Thu, Jul 23, 2009 - Page 2 News List

Sky gazers fill the streets to see rare eclipse


A partial solar eclipse is pictured through windows at Taiwan Taoyuan International Airport yesterday.


Armed with digital cameras, special observation glasses or even telescopes fitted with ultraviolet ray filters, thousands of people yesterday climbed rooftops, stood on streets and gathered in schoolyards to witness the century’s longest solar eclipse.

The moon began to eclipse the sun at 8:23am yesterday, covering about 85 percent of it at 9:40am and passing the solar disc completely by 11:05am.

Though only a partial eclipse was viewable in Taiwan, while other parts of Asia were treated to a total eclipse, thousands of people lined up at Liberty Square before 8am yesterday to get free observation glasses.

“I came with my mother because the next time we will be able to see a ... solar eclipse in Taiwan will be in 2070, when I am 68 years old,” first-grader Jimmy Chang (張力偉) said.

Flocks of people stepped out of their offices at around 9am to gaze at the sky. While many aimed digital cameras or cellphones at the diminishing solar disc, others asked passersby to borrow their observation glasses.

“I have been reading the news about this solar eclipse for days, and it is very exciting to finally see it! It’s a miracle in the sky,” 32-year-old Taipei resident Huang Li-wen (黃麗雯) said on Heping Road.

Chang Hsiang-kuang (張祥光), a professor at National Tsing-hua University’s departments of astronomy and physics, who led a group of elementary school students and their parents to observe the celestial phenomenon, said one of his colleagues had gone abroad six times to view total solar eclipses.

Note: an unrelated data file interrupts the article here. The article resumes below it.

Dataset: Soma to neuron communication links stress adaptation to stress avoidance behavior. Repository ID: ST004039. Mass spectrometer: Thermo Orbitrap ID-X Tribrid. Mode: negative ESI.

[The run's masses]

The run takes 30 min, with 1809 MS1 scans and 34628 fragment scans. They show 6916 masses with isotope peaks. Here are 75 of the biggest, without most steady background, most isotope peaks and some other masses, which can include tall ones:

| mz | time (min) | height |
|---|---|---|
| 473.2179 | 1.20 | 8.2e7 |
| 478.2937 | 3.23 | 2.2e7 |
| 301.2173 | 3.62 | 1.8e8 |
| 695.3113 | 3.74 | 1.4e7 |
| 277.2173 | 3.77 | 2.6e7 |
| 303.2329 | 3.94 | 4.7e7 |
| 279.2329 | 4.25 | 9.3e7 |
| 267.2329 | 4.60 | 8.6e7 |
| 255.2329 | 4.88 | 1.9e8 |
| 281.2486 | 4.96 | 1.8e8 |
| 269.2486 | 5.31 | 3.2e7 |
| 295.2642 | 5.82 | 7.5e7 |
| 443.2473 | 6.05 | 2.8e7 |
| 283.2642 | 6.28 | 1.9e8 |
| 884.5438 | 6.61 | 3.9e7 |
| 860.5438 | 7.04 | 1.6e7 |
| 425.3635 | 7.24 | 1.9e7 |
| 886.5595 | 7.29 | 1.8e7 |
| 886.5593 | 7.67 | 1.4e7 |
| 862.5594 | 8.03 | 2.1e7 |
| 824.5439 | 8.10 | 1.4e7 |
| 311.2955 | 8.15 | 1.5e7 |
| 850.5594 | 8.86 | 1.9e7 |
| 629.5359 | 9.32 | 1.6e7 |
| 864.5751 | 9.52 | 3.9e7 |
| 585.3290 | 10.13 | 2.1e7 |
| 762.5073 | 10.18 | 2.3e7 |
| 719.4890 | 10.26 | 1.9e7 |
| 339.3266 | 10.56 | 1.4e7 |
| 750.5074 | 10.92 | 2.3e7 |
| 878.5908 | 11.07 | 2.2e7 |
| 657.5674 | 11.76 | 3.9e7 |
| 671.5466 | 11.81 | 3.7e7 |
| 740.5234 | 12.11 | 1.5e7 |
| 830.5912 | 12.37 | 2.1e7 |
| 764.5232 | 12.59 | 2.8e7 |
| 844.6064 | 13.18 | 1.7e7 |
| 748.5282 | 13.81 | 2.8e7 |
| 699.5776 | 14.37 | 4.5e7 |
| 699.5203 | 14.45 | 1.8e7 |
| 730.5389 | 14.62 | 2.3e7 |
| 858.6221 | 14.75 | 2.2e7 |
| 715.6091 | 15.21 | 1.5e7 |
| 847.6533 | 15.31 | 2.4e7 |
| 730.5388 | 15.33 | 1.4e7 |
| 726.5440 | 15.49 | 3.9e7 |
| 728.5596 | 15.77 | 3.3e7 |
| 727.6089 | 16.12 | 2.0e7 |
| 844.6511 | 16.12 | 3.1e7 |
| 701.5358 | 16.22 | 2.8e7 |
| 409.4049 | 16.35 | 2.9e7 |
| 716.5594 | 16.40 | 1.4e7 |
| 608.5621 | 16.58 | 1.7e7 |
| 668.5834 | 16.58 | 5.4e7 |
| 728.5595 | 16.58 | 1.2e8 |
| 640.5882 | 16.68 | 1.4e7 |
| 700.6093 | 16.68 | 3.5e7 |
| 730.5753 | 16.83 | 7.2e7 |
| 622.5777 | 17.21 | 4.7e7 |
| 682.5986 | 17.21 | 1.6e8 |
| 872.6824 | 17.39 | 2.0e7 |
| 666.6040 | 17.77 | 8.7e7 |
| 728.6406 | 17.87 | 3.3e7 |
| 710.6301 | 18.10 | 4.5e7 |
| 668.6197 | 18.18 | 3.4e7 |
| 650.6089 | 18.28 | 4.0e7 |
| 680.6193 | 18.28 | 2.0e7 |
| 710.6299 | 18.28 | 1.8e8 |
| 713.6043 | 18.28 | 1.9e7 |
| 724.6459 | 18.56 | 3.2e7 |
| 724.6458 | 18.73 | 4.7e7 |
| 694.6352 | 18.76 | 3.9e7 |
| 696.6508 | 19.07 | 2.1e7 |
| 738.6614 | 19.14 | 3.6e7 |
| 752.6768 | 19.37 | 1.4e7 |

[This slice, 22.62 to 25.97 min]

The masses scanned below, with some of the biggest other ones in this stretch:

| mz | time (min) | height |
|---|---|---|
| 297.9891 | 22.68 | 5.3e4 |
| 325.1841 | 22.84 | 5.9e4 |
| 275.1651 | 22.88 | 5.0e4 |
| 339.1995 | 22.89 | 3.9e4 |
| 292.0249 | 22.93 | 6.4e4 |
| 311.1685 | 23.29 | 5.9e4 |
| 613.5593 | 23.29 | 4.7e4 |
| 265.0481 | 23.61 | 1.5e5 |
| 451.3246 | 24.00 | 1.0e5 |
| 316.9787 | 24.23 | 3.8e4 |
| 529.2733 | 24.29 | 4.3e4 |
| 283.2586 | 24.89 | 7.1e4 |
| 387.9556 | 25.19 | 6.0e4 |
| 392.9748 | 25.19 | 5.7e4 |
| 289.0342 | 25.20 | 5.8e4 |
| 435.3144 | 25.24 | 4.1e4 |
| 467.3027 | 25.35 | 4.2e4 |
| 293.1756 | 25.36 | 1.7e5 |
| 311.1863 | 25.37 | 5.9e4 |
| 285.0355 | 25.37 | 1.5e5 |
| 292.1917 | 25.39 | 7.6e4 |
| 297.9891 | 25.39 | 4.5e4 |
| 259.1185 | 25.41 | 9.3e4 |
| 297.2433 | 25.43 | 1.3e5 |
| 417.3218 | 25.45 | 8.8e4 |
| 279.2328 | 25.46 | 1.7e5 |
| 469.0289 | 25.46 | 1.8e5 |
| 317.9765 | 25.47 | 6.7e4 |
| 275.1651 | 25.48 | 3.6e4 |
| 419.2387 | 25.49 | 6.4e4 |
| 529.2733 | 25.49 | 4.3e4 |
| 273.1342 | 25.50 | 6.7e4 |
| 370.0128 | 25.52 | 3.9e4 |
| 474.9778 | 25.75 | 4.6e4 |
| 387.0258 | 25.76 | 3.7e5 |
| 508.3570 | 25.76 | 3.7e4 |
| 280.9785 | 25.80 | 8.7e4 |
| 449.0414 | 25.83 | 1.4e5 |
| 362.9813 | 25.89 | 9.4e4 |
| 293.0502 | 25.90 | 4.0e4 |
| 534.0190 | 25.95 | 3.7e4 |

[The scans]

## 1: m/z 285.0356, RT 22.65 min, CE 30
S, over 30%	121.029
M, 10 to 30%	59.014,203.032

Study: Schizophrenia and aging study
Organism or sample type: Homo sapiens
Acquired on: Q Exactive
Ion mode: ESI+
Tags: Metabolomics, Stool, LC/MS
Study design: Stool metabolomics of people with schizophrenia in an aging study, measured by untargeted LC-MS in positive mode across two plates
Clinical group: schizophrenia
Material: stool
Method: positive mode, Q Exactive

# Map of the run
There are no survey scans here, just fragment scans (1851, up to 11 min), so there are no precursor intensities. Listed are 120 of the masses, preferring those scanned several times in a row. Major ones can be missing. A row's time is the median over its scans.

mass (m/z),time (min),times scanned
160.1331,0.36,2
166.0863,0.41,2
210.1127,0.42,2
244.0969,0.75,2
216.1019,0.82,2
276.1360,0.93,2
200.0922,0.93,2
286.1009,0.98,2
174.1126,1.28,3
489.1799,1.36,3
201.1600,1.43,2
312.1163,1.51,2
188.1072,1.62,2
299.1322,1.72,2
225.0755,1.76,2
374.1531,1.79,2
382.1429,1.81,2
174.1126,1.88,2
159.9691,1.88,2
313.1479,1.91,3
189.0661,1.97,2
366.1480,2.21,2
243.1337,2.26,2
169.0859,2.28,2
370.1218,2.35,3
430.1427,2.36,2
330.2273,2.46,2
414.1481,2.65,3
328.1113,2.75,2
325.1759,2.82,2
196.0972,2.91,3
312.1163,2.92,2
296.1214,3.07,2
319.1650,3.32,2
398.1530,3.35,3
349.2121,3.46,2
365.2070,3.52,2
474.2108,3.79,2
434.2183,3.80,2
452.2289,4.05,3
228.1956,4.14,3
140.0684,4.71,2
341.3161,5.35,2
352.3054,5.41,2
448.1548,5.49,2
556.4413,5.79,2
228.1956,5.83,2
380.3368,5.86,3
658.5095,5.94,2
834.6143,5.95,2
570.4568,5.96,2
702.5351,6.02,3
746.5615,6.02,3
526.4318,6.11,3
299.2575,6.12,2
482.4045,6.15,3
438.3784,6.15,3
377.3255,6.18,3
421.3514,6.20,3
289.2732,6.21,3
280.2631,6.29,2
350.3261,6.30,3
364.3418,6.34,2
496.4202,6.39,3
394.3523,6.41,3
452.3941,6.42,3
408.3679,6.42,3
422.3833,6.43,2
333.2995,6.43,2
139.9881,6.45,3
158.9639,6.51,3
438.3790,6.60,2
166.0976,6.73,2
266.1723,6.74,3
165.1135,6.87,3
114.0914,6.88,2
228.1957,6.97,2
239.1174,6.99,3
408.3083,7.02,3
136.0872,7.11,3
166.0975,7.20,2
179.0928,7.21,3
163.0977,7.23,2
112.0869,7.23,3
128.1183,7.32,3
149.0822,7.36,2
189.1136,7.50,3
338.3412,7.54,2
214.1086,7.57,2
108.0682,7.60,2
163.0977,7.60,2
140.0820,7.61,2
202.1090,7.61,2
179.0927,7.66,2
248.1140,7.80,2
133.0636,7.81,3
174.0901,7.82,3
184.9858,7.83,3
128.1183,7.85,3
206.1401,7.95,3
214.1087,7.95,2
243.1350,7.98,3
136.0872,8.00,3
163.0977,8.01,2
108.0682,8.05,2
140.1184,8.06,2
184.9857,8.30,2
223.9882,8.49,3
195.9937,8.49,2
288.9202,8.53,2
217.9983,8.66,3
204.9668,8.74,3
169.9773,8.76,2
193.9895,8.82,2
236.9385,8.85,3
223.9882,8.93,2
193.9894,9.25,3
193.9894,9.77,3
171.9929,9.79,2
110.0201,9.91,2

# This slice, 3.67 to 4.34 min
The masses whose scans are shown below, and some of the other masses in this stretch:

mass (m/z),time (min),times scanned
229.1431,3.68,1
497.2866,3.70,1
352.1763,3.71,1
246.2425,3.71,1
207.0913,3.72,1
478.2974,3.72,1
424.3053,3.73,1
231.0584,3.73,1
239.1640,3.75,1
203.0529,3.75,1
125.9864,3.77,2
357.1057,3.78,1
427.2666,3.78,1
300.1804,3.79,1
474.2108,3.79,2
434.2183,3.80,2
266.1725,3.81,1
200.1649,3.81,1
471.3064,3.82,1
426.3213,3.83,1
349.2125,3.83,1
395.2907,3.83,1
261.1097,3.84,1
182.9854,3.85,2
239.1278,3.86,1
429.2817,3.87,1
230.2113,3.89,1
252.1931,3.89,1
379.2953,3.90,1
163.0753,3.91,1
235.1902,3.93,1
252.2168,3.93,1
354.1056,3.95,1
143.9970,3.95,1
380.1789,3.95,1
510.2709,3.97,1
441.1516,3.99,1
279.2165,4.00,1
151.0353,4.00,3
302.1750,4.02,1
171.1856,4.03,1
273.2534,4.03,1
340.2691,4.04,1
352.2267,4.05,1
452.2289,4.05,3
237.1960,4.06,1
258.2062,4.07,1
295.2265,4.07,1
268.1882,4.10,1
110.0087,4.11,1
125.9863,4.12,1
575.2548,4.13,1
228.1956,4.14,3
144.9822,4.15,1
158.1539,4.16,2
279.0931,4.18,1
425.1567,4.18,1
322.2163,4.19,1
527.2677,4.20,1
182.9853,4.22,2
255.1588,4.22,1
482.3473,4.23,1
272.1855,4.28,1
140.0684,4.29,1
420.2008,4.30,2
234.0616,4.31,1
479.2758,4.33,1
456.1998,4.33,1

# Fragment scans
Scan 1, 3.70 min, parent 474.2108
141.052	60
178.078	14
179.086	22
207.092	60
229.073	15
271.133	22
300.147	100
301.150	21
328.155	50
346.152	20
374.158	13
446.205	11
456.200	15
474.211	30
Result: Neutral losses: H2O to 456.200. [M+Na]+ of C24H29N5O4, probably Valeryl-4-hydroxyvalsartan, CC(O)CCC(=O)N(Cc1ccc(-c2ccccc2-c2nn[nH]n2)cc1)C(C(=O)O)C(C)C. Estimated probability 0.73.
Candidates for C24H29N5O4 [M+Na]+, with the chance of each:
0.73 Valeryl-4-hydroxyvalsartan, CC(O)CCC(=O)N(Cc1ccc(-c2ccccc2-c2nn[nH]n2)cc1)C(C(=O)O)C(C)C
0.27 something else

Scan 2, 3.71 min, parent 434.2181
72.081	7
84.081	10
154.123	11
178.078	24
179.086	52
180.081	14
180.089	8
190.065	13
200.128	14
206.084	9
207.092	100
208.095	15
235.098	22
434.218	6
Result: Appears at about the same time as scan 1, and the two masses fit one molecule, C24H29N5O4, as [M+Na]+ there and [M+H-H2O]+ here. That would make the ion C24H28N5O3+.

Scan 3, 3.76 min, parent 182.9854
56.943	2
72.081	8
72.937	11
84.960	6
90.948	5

Meanwhile, thousands of visitors packed the Taipei Astronomical Museum yesterday to watch the eclipse.

The museum filled up early in the morning, museum officials said, adding that some people had taken the day off work to watch the eclipse.

As Taiwan did not fall within the narrow corridor where a total eclipse was visible, the Taipei Astronomical Museum, in collaboration with observation stations in China’s Shanghai, Chongqing and Suzhou, streamed live Internet images of the total eclipse.

But the museum’s Web site crashed repeatedly as visitors flooded it to watch the footage.

The Central Weather Bureau said the eclipse caused temperatures to drop nationwide by between 0.5ºC and 1ºC between 9am and 10am.


Also See: Some celebrate, others hide during total solar eclipse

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